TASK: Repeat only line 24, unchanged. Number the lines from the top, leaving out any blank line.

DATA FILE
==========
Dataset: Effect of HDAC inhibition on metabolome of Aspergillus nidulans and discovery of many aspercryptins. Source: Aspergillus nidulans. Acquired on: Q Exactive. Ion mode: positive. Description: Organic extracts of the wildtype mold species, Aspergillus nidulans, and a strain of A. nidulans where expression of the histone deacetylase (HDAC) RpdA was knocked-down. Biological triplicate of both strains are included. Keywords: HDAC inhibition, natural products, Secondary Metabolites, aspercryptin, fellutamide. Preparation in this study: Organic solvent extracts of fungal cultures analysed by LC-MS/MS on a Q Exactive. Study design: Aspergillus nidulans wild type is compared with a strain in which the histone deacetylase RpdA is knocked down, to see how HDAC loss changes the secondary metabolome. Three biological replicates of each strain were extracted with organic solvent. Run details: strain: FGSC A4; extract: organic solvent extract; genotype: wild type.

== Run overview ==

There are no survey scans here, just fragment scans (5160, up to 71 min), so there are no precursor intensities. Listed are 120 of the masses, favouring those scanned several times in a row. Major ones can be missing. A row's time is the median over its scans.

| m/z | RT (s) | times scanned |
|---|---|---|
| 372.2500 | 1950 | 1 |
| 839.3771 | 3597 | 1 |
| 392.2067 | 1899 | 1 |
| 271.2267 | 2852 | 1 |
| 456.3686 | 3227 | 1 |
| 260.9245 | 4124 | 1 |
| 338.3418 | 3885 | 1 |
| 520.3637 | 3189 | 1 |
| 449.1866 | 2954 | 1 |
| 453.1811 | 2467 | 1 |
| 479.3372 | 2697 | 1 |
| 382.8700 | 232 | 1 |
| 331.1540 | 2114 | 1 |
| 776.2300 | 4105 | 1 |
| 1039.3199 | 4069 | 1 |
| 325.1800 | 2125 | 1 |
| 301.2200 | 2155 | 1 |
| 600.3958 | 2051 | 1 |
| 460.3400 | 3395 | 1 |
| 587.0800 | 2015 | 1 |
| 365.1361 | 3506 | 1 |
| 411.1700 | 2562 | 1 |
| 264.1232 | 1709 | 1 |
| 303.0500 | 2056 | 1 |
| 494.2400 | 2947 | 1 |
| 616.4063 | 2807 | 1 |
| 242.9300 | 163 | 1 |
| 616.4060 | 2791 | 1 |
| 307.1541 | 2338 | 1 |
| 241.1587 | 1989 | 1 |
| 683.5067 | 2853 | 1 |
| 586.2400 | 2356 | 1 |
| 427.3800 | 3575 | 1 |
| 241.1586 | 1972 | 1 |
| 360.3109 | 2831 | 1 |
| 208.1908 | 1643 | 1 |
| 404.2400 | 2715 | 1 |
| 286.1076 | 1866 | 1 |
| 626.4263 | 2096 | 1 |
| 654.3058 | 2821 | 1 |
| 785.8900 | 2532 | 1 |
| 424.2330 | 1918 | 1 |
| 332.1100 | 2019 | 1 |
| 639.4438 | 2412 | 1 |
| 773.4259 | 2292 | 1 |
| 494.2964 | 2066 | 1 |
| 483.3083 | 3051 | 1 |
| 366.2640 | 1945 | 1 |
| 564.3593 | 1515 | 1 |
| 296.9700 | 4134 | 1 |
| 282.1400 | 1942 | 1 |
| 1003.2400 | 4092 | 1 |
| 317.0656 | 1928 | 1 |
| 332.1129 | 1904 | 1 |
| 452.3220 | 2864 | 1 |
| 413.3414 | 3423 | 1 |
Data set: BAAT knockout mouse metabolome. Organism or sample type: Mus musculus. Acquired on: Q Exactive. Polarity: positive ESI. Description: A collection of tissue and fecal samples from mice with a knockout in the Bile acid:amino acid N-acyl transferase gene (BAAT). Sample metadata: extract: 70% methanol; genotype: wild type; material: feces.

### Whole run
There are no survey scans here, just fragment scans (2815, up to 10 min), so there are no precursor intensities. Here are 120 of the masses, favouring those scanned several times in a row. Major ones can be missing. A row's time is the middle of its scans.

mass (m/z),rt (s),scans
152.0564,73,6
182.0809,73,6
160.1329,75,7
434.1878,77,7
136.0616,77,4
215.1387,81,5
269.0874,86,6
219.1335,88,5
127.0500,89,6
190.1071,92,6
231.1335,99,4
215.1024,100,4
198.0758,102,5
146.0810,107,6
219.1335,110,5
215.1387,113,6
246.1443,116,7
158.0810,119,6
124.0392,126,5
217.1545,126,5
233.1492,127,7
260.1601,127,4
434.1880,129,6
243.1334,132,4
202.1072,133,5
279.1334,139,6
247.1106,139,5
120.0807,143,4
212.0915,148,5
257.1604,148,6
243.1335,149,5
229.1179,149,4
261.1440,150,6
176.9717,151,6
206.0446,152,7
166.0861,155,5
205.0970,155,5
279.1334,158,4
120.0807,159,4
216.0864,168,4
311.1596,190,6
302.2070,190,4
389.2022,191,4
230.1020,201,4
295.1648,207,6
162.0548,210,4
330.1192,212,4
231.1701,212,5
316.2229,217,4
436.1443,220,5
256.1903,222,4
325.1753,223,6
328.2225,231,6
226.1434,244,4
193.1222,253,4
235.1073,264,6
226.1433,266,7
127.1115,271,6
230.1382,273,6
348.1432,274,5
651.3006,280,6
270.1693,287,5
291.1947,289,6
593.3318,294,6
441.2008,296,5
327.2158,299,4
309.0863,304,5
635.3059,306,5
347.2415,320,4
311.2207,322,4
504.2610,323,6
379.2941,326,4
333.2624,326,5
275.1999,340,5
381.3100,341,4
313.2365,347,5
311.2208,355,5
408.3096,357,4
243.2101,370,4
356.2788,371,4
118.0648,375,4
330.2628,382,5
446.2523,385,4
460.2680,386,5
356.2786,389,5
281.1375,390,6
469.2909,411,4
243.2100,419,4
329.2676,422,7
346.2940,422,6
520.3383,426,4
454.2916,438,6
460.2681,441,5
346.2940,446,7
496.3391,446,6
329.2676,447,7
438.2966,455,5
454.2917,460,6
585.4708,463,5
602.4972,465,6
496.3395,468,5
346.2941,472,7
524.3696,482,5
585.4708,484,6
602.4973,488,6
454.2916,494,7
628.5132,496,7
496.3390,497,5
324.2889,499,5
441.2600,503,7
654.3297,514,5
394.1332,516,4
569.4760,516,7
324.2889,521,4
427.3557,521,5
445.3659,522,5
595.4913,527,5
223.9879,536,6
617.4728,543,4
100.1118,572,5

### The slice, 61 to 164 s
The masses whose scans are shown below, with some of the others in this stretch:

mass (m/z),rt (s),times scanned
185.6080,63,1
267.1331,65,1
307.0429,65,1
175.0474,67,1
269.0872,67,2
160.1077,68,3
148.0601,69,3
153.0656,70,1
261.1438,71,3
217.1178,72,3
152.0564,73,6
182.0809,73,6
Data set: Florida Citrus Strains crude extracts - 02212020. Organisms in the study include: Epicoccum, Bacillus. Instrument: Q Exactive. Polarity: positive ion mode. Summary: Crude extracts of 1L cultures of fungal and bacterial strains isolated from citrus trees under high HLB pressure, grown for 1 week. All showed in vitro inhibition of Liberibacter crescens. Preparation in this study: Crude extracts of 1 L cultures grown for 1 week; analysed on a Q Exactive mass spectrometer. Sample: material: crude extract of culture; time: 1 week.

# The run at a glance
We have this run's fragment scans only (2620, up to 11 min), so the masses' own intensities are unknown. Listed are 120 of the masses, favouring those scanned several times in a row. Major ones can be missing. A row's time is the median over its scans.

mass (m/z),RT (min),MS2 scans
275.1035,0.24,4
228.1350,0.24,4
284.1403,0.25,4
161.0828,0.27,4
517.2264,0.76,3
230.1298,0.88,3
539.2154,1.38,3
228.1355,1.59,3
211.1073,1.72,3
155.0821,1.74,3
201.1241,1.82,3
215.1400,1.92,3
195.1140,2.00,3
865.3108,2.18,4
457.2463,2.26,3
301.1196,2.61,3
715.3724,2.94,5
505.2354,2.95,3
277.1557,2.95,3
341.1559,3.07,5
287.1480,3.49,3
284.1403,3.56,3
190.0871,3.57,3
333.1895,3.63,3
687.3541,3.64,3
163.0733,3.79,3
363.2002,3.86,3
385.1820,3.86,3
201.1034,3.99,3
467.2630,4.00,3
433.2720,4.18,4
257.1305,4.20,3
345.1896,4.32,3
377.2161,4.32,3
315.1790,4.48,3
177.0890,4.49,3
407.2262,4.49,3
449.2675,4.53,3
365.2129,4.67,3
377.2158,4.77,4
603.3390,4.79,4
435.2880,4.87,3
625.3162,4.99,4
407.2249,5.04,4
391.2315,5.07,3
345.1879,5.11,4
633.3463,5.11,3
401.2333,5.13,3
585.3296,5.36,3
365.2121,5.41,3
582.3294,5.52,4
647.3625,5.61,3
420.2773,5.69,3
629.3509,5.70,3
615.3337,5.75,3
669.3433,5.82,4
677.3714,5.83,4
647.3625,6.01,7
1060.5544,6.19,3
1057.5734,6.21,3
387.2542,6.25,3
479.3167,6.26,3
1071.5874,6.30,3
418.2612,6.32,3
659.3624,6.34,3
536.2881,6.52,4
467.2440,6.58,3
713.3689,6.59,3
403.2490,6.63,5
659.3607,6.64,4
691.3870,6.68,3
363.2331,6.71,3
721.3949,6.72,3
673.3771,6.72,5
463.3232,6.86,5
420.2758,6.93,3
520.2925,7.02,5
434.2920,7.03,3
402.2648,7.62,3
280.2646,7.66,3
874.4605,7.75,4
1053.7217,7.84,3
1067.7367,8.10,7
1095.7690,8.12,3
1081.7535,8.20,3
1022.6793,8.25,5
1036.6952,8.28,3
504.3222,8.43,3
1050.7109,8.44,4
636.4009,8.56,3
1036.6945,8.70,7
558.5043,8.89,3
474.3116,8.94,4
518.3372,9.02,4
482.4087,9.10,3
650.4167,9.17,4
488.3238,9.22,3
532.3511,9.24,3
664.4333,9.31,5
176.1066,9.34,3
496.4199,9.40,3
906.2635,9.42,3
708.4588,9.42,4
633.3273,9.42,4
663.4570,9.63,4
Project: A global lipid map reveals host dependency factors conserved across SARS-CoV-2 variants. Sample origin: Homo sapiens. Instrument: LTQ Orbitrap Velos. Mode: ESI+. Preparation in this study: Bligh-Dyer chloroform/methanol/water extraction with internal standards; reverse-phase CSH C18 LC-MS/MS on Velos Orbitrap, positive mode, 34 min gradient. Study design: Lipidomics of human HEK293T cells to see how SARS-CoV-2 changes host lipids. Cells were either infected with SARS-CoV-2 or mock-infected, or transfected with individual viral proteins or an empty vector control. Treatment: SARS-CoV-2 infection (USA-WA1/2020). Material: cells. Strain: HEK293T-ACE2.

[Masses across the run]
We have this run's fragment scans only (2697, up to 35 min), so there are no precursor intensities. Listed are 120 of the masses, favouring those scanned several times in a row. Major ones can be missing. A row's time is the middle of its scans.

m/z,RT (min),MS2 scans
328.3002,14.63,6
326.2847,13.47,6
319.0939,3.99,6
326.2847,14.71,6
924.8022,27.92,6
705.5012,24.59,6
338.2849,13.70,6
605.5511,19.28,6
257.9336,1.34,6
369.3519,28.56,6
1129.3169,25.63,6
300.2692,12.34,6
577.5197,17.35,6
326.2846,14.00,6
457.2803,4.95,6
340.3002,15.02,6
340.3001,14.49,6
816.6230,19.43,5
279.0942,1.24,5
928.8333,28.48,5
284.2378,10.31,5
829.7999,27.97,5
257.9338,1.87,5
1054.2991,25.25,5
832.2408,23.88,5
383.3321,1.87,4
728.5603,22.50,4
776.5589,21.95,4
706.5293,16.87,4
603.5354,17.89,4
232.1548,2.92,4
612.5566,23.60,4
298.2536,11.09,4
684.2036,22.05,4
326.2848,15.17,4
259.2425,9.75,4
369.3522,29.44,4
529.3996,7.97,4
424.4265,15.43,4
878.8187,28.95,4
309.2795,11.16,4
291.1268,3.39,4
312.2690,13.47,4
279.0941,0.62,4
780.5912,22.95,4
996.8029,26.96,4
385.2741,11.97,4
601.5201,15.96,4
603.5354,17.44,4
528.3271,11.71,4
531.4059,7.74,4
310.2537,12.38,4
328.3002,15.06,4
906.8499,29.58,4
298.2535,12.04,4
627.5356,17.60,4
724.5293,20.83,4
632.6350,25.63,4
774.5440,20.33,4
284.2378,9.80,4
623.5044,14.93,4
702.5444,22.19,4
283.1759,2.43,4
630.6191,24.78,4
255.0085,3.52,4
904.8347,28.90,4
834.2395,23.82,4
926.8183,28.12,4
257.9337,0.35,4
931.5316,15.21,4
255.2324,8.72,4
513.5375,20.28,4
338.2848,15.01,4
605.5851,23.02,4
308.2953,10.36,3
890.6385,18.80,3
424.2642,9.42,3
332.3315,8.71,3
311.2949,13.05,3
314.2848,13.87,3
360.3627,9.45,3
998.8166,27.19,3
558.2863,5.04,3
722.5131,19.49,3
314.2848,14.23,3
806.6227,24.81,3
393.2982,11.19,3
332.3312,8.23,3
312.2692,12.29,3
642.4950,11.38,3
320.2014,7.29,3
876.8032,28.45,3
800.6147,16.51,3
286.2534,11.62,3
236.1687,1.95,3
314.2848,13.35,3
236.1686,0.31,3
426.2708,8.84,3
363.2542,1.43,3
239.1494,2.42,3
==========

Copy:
| 460.3400 | 3395 | 1 |